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Full Online Book HomeLong StoriesWhat Will He Do With It - Book 2 - Chapter 2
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What Will He Do With It - Book 2 - Chapter 2 Post by :dziadzia Category :Long Stories Author :Edward Bulwer-lytton Date :May 2012 Read :2515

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What Will He Do With It - Book 2 - Chapter 2

BOOK II CHAPTER II

Guy Darrell--and Stilled Life.

The room in which Lionel now found himself was singularly quaint. An
antiquarian or architect would have discovered at a glance that at some
period it had formed part of the entrance-hall; and when, in Elizabeth's
or James the First's day, the refinement in manners began to penetrate
from baronial mansions to the homes of the gentry, and the entrance-hall
ceased to be the common refectory of the owner and his dependants, this
apartment had been screened off by perforated panels, which for the
sake of warmth and comfort had been filled up into solid wainscot by a
succeeding generation. Thus one side of the room was richly carved with
geometrical designs and arabesque pilasters, while the other three sides
were in small simple panels, with a deep fantastic frieze in plaster,
depicting a deer-chase in relief and running be tween woodwork and
ceiling. The ceiling itself was relieved by long pendants without any
apparent meaning, and by the crest of the Darrells,--a heron, wreathed
round with the family motto, "Ardua petit Ardea." It was a dining-room,
as was shown by the character of the furniture. But there was no attempt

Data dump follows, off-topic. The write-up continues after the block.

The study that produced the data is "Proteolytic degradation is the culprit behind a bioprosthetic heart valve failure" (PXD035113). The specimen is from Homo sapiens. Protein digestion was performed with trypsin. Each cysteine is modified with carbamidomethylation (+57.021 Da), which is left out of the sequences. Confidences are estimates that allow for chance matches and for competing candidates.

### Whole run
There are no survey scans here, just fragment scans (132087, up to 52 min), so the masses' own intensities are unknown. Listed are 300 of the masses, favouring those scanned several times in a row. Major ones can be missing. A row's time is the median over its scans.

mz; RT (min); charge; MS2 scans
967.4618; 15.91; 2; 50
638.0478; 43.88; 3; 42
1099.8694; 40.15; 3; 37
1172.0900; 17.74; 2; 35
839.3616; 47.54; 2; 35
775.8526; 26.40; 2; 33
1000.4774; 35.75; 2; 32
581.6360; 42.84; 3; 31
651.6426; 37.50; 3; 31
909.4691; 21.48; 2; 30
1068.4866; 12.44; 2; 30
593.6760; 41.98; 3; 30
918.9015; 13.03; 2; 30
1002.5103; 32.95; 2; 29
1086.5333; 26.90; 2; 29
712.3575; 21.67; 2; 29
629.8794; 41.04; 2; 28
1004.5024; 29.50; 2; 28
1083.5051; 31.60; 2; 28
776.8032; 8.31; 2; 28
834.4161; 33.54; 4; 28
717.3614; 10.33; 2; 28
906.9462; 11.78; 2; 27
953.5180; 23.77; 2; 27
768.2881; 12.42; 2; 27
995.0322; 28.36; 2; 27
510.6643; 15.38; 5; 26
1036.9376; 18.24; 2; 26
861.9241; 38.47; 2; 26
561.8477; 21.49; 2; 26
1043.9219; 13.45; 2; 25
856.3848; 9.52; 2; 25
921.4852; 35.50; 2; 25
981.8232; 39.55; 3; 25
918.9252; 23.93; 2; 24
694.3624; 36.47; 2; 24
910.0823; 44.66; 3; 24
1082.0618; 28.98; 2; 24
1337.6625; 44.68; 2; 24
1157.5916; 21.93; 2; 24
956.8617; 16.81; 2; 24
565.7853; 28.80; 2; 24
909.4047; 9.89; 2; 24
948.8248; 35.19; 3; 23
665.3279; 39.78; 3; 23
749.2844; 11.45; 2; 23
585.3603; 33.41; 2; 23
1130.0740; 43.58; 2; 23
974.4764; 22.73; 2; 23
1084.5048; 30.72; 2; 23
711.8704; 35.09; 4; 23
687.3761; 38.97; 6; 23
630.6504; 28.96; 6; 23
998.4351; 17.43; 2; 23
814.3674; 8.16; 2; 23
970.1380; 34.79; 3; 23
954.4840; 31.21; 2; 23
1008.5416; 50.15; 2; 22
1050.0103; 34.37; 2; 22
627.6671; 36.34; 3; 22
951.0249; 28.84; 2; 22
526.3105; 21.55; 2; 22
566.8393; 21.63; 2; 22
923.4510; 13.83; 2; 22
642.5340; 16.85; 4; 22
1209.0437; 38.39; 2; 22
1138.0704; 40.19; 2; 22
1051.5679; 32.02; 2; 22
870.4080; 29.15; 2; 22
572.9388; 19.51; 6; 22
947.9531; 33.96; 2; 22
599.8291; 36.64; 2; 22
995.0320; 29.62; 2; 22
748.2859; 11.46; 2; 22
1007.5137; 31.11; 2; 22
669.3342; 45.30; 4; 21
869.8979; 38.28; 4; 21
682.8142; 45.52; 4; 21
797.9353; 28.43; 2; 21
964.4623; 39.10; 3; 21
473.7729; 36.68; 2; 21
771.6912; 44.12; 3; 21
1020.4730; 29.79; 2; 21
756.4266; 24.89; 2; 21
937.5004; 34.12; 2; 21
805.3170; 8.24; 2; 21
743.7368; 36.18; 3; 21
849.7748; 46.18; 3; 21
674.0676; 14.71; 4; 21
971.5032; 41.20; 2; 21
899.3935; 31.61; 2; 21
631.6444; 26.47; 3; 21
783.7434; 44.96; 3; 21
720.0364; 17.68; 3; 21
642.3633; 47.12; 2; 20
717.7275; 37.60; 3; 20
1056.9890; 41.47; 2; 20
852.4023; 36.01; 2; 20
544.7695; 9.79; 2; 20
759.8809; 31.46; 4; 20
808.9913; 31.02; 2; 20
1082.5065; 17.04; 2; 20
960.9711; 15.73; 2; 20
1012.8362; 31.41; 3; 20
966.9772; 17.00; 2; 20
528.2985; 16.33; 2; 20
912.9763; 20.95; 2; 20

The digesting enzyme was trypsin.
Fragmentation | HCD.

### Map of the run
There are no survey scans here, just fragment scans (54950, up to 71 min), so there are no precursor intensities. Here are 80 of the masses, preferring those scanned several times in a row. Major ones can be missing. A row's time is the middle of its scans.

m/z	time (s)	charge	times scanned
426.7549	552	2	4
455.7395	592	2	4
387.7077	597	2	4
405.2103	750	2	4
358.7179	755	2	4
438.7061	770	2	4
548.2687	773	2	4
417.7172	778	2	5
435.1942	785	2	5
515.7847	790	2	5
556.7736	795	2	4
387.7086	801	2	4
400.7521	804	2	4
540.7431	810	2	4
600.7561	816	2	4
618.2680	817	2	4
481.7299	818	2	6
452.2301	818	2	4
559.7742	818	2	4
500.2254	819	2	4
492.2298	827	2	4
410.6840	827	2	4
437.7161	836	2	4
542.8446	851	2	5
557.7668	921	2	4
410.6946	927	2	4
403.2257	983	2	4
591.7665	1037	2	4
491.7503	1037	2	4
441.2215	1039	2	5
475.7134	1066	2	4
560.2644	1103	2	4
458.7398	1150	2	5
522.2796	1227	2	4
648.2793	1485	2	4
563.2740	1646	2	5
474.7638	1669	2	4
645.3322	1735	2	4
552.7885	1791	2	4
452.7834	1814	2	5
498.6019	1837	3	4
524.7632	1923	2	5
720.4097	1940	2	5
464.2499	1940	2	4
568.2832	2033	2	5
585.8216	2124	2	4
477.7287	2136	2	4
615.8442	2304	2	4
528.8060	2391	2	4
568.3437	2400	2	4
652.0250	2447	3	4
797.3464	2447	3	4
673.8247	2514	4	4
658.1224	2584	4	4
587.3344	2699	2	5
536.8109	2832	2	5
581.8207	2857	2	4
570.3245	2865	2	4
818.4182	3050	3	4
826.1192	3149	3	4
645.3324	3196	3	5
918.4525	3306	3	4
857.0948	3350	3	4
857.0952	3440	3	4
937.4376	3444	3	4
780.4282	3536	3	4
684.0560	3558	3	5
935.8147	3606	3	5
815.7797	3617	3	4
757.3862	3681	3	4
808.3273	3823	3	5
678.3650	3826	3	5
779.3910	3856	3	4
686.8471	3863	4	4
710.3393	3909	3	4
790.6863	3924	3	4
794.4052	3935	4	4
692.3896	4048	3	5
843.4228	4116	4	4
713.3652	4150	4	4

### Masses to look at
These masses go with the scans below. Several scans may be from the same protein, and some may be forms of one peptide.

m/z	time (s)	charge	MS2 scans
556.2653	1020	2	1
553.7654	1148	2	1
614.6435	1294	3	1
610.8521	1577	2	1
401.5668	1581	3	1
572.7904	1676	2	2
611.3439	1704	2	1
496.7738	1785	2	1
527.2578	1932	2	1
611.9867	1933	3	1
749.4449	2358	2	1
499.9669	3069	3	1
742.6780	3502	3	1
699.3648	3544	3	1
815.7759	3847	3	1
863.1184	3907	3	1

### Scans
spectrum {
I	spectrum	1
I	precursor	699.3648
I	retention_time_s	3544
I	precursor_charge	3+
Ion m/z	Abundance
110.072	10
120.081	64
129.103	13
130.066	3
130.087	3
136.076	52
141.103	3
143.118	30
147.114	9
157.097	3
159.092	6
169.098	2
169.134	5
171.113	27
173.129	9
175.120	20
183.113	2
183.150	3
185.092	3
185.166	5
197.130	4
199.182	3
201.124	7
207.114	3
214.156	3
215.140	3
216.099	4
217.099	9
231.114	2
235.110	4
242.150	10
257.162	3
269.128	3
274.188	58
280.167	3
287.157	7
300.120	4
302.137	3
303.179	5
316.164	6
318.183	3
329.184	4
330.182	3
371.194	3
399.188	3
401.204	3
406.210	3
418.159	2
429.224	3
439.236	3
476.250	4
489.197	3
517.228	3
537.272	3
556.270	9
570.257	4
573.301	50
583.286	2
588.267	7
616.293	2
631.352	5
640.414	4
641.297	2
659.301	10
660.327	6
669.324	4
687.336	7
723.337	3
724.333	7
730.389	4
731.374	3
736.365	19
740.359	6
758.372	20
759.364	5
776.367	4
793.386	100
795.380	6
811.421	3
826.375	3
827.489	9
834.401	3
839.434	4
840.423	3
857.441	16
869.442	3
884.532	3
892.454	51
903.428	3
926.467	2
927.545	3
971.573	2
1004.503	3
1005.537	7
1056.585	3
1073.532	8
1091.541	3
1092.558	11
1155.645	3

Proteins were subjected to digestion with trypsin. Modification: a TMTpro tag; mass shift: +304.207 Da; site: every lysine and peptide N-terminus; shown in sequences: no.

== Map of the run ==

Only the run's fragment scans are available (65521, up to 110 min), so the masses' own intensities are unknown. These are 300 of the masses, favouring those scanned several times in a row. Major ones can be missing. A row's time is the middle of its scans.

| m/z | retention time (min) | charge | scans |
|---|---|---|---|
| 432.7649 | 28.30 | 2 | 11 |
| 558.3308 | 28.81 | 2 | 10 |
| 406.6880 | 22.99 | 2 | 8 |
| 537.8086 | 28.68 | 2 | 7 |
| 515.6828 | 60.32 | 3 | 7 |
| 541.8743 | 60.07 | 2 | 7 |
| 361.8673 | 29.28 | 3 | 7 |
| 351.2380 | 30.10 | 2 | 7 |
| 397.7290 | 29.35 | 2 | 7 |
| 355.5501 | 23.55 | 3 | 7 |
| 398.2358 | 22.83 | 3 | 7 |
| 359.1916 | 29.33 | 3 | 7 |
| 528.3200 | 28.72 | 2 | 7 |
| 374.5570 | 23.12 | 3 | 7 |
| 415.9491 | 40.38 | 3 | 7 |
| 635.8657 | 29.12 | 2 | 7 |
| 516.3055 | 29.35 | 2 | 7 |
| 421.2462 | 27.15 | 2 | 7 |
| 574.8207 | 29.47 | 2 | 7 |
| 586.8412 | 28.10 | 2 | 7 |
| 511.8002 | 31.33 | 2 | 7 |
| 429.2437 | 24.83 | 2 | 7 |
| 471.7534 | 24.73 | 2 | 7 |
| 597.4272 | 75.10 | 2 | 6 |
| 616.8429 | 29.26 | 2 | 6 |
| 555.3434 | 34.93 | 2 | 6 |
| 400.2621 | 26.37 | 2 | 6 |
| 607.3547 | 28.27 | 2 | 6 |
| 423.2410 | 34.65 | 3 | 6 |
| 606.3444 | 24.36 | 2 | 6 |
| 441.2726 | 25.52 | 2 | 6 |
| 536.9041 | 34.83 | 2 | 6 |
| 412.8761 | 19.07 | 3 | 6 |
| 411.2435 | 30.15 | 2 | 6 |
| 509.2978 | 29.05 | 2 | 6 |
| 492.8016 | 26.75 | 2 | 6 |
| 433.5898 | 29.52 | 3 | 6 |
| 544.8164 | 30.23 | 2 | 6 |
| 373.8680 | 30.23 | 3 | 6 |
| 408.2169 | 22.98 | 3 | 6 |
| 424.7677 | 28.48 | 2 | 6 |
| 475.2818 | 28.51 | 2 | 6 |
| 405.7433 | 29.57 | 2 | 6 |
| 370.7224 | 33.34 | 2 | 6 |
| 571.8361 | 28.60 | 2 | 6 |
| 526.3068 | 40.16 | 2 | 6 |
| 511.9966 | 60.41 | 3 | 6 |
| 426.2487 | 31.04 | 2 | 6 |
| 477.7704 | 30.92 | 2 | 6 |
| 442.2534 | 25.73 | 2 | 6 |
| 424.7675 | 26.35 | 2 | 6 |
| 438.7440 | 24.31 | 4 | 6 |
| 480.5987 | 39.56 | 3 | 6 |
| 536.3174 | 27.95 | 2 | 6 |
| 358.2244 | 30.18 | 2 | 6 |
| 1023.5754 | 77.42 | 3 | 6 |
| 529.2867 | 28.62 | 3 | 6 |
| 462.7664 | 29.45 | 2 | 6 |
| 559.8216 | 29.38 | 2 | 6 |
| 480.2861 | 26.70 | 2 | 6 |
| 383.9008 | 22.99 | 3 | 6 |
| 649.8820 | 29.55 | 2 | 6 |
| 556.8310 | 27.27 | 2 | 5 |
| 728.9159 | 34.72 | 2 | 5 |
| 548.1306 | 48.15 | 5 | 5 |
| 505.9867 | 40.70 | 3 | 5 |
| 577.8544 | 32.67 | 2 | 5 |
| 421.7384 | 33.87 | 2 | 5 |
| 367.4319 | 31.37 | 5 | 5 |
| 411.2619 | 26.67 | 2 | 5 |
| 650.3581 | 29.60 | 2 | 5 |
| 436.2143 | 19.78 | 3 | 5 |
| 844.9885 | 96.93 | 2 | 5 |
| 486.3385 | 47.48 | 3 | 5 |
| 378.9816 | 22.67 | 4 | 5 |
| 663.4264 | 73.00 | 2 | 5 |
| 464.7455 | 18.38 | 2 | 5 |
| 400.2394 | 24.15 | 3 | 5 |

on the part of the present owner, and there had clearly been none on
the part of his predecessor, to suit the furniture to the room. The
furniture, indeed, was of the heavy, graceless taste of George the
First,--cumbrous chairs in walnut-tree, with a worm-eaten mosaic of the
heron on their homely backs, and a faded blue worsted on their seats;
a marvellously ugly sideboard to match, and on it a couple of black
shagreen cases, the lids of which were flung open, and discovered the
pistol-shaped handles of silver knives. The mantelpiece reached to the
ceiling, in panelled compartments, with heraldic shields, and supported
by rude stone Caryatides. On the walls were several pictures,--family
portraits, for the names were inscribed on the frames. They varied in
date from the reign of Elizabeth to that of George I. A strong
family likeness pervaded them all,--high features, dark hair, grave
aspects,--save indeed one, a Sir Ralph Haughton Darrell, in a dress
that spoke him of the holiday date of Charles II.,--all knots, lace, and
ribbons; evidently the beau of the race; and he had blue eyes, a
blonde peruke, a careless profligate smile, and looked altogether as
devil-me-care, rakehelly, handsome, good-for-nought, as ever swore at a
drawer, beat a watchman, charmed a lady, terrified a husband, and hummed
a song as he pinked his man.

Lionel was still gazing upon the effigies of this airy cavalier when the
door behind him opened very noiselessly, and a man of imposing presence
stood on the threshold,--stood so still, and the carved mouldings of the
doorway so shadowed, and as it were cased round his figure, that Lionel,
on turning quickly, might have mistaken him for a portrait brought
into bold relief from its frame by a sudden fall of light. We hear it,
indeed, familiarly said that such a one is like an old picture. Never
could it be more appositely said than of the face on which the young